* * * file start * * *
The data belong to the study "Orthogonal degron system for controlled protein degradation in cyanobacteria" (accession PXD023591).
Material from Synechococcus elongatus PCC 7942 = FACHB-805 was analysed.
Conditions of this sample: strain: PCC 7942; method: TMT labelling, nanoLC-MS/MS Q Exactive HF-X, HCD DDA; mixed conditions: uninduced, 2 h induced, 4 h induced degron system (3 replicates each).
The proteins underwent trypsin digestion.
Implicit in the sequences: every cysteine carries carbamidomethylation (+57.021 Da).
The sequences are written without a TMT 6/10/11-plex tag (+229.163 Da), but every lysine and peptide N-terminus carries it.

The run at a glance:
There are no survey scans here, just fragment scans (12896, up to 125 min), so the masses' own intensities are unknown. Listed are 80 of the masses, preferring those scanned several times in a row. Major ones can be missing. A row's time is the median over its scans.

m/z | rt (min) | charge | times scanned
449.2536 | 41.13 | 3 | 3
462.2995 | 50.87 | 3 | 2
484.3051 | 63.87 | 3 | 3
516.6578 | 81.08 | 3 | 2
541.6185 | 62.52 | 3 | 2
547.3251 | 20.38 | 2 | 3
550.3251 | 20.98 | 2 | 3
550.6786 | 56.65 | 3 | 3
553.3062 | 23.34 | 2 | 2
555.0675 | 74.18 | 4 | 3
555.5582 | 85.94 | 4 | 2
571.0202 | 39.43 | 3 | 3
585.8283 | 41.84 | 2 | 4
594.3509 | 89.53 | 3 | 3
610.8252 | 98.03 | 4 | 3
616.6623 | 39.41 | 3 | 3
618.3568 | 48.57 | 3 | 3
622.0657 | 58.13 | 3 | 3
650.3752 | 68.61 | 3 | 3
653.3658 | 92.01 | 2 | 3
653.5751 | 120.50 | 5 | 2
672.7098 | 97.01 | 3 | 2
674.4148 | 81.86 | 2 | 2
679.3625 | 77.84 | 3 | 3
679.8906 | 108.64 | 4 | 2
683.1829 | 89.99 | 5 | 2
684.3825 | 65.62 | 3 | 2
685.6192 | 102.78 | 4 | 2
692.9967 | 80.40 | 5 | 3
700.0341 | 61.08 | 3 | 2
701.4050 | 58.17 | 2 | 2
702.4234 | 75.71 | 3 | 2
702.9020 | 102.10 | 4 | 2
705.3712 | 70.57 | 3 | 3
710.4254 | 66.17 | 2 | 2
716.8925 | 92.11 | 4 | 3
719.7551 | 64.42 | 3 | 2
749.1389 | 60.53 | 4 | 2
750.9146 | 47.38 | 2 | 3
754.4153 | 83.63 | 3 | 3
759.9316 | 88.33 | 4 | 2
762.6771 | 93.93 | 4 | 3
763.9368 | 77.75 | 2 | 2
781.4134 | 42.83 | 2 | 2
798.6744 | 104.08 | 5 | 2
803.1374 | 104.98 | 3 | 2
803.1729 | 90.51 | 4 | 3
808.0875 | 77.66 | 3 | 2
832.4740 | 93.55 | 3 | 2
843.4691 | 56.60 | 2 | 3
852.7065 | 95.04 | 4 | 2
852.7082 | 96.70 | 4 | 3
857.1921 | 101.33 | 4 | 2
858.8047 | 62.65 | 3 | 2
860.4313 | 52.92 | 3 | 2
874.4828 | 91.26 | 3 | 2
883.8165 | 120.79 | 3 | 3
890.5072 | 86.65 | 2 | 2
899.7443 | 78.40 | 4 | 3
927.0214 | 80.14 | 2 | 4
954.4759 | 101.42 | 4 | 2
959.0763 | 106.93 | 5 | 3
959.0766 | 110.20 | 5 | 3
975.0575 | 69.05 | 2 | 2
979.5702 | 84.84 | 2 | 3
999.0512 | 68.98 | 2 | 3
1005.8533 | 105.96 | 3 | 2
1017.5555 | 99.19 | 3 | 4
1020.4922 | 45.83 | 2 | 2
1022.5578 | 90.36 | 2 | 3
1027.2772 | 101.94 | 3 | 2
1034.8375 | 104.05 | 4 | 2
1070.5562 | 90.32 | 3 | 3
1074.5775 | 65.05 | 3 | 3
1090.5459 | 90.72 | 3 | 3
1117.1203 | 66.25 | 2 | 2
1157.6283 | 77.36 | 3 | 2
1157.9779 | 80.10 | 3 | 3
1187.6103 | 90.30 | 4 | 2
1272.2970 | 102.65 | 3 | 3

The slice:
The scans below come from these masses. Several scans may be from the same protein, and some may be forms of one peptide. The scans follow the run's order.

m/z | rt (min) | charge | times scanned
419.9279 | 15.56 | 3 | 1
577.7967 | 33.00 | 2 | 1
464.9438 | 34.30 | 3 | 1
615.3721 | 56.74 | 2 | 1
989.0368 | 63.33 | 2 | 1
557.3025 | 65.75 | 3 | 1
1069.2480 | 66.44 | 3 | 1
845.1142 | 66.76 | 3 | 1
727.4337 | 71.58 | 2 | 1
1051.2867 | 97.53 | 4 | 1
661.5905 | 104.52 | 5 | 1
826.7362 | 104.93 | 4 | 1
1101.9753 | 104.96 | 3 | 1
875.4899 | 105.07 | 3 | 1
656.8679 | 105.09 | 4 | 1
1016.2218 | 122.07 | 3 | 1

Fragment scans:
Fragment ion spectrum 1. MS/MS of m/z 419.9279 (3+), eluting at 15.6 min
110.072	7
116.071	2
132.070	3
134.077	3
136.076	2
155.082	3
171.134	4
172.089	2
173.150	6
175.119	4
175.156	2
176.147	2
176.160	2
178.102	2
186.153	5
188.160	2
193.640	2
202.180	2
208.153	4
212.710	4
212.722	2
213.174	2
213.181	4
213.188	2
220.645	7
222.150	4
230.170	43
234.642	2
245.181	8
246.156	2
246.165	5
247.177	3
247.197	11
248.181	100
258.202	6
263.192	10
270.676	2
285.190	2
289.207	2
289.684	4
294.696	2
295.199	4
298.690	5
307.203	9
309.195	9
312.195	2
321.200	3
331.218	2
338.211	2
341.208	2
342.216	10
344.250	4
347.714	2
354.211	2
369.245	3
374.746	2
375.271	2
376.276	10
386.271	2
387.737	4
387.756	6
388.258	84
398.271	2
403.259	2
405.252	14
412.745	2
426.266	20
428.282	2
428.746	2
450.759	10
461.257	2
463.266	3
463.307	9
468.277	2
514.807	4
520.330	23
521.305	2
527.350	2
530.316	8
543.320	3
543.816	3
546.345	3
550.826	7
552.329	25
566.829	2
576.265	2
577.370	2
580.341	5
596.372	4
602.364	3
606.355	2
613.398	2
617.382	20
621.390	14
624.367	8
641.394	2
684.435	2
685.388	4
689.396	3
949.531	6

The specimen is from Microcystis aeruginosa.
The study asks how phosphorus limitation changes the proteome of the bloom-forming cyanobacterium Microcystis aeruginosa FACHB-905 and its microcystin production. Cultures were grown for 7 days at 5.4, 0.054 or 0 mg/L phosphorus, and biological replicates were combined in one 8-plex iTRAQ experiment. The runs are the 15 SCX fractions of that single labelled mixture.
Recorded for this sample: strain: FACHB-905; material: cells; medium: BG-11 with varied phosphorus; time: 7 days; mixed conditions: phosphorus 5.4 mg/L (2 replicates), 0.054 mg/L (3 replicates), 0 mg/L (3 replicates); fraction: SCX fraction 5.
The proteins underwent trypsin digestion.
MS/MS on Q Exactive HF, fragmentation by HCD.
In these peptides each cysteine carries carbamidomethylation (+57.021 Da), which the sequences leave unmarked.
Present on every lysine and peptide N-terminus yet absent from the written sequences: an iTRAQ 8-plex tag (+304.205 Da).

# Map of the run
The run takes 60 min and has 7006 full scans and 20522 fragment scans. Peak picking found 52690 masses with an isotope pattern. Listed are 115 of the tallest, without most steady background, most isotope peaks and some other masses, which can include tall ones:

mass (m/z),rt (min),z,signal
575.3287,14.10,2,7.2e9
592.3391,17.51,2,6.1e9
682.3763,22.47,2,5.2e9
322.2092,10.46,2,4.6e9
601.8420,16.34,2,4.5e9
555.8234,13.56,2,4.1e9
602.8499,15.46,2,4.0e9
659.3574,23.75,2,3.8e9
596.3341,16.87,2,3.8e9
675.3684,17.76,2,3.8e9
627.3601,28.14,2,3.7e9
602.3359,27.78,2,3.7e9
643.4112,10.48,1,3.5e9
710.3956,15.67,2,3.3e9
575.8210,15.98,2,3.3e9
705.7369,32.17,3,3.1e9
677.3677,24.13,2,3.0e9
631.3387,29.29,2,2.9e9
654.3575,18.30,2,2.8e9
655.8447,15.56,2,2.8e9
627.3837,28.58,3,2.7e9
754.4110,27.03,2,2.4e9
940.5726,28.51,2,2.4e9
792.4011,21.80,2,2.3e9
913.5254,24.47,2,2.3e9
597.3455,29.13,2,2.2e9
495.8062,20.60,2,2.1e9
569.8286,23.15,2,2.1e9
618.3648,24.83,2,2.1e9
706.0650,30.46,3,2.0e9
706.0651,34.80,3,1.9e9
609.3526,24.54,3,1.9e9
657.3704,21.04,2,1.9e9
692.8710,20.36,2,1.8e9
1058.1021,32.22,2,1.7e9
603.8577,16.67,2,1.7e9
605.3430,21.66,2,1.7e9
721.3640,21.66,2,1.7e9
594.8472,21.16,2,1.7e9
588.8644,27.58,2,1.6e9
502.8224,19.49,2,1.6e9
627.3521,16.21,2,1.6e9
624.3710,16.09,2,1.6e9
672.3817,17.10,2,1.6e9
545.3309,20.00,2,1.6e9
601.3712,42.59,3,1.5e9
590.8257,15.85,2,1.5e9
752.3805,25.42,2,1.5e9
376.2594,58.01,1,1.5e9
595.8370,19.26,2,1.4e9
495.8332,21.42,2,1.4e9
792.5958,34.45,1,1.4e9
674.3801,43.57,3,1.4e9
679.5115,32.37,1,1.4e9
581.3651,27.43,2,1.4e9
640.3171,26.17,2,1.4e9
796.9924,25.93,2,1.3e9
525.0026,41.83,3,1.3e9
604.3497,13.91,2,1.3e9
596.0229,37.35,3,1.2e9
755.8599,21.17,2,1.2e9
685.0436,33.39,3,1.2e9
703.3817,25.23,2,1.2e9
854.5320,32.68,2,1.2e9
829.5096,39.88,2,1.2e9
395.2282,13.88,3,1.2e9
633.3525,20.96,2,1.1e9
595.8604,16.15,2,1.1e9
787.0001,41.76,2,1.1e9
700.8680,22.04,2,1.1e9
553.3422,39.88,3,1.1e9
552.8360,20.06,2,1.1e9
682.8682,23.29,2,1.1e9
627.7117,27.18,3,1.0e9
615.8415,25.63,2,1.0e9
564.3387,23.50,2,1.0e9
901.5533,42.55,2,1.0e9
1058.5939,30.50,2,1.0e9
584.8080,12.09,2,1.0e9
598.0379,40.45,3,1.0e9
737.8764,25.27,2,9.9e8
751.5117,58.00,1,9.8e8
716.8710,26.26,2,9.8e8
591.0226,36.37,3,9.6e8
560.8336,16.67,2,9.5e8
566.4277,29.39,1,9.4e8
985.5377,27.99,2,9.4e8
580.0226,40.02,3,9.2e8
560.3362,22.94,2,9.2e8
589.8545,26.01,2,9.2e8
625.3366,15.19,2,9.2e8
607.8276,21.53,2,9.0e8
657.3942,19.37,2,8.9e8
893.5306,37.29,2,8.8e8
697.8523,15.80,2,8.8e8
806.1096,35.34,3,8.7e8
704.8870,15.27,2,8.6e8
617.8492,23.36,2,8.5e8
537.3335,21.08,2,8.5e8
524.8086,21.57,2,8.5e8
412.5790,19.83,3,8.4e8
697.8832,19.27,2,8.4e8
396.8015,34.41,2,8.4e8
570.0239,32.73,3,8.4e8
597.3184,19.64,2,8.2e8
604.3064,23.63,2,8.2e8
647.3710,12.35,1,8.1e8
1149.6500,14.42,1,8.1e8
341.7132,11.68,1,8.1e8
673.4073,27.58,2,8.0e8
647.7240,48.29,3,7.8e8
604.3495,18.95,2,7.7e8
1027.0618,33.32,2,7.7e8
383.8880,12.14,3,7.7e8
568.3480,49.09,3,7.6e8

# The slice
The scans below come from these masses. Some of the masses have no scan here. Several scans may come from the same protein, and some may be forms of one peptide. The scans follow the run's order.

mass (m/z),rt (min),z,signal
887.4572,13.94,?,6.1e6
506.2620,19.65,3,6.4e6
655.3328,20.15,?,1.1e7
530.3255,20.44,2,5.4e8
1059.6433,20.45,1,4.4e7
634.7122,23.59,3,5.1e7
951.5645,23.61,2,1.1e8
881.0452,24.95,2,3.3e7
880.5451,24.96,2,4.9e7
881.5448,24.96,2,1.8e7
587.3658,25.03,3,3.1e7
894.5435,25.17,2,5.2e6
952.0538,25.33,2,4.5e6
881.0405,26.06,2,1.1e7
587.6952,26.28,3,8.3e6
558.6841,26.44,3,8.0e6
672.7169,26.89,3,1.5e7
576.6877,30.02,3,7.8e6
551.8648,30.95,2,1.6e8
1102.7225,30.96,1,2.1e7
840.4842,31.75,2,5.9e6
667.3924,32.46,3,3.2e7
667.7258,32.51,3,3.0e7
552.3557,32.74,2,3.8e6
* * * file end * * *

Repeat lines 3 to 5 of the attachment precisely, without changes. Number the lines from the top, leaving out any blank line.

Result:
Conditions of this sample: strain: PCC 7942; method: TMT labelling, nanoLC-MS/MS Q Exactive HF-X, HCD DDA; mixed conditions: uninduced, 2 h induced, 4 h induced degron system (3 replicates each).
The proteins underwent trypsin digestion.
Implicit in the sequences: every cysteine carries carbamidomethylation (+57.021 Da).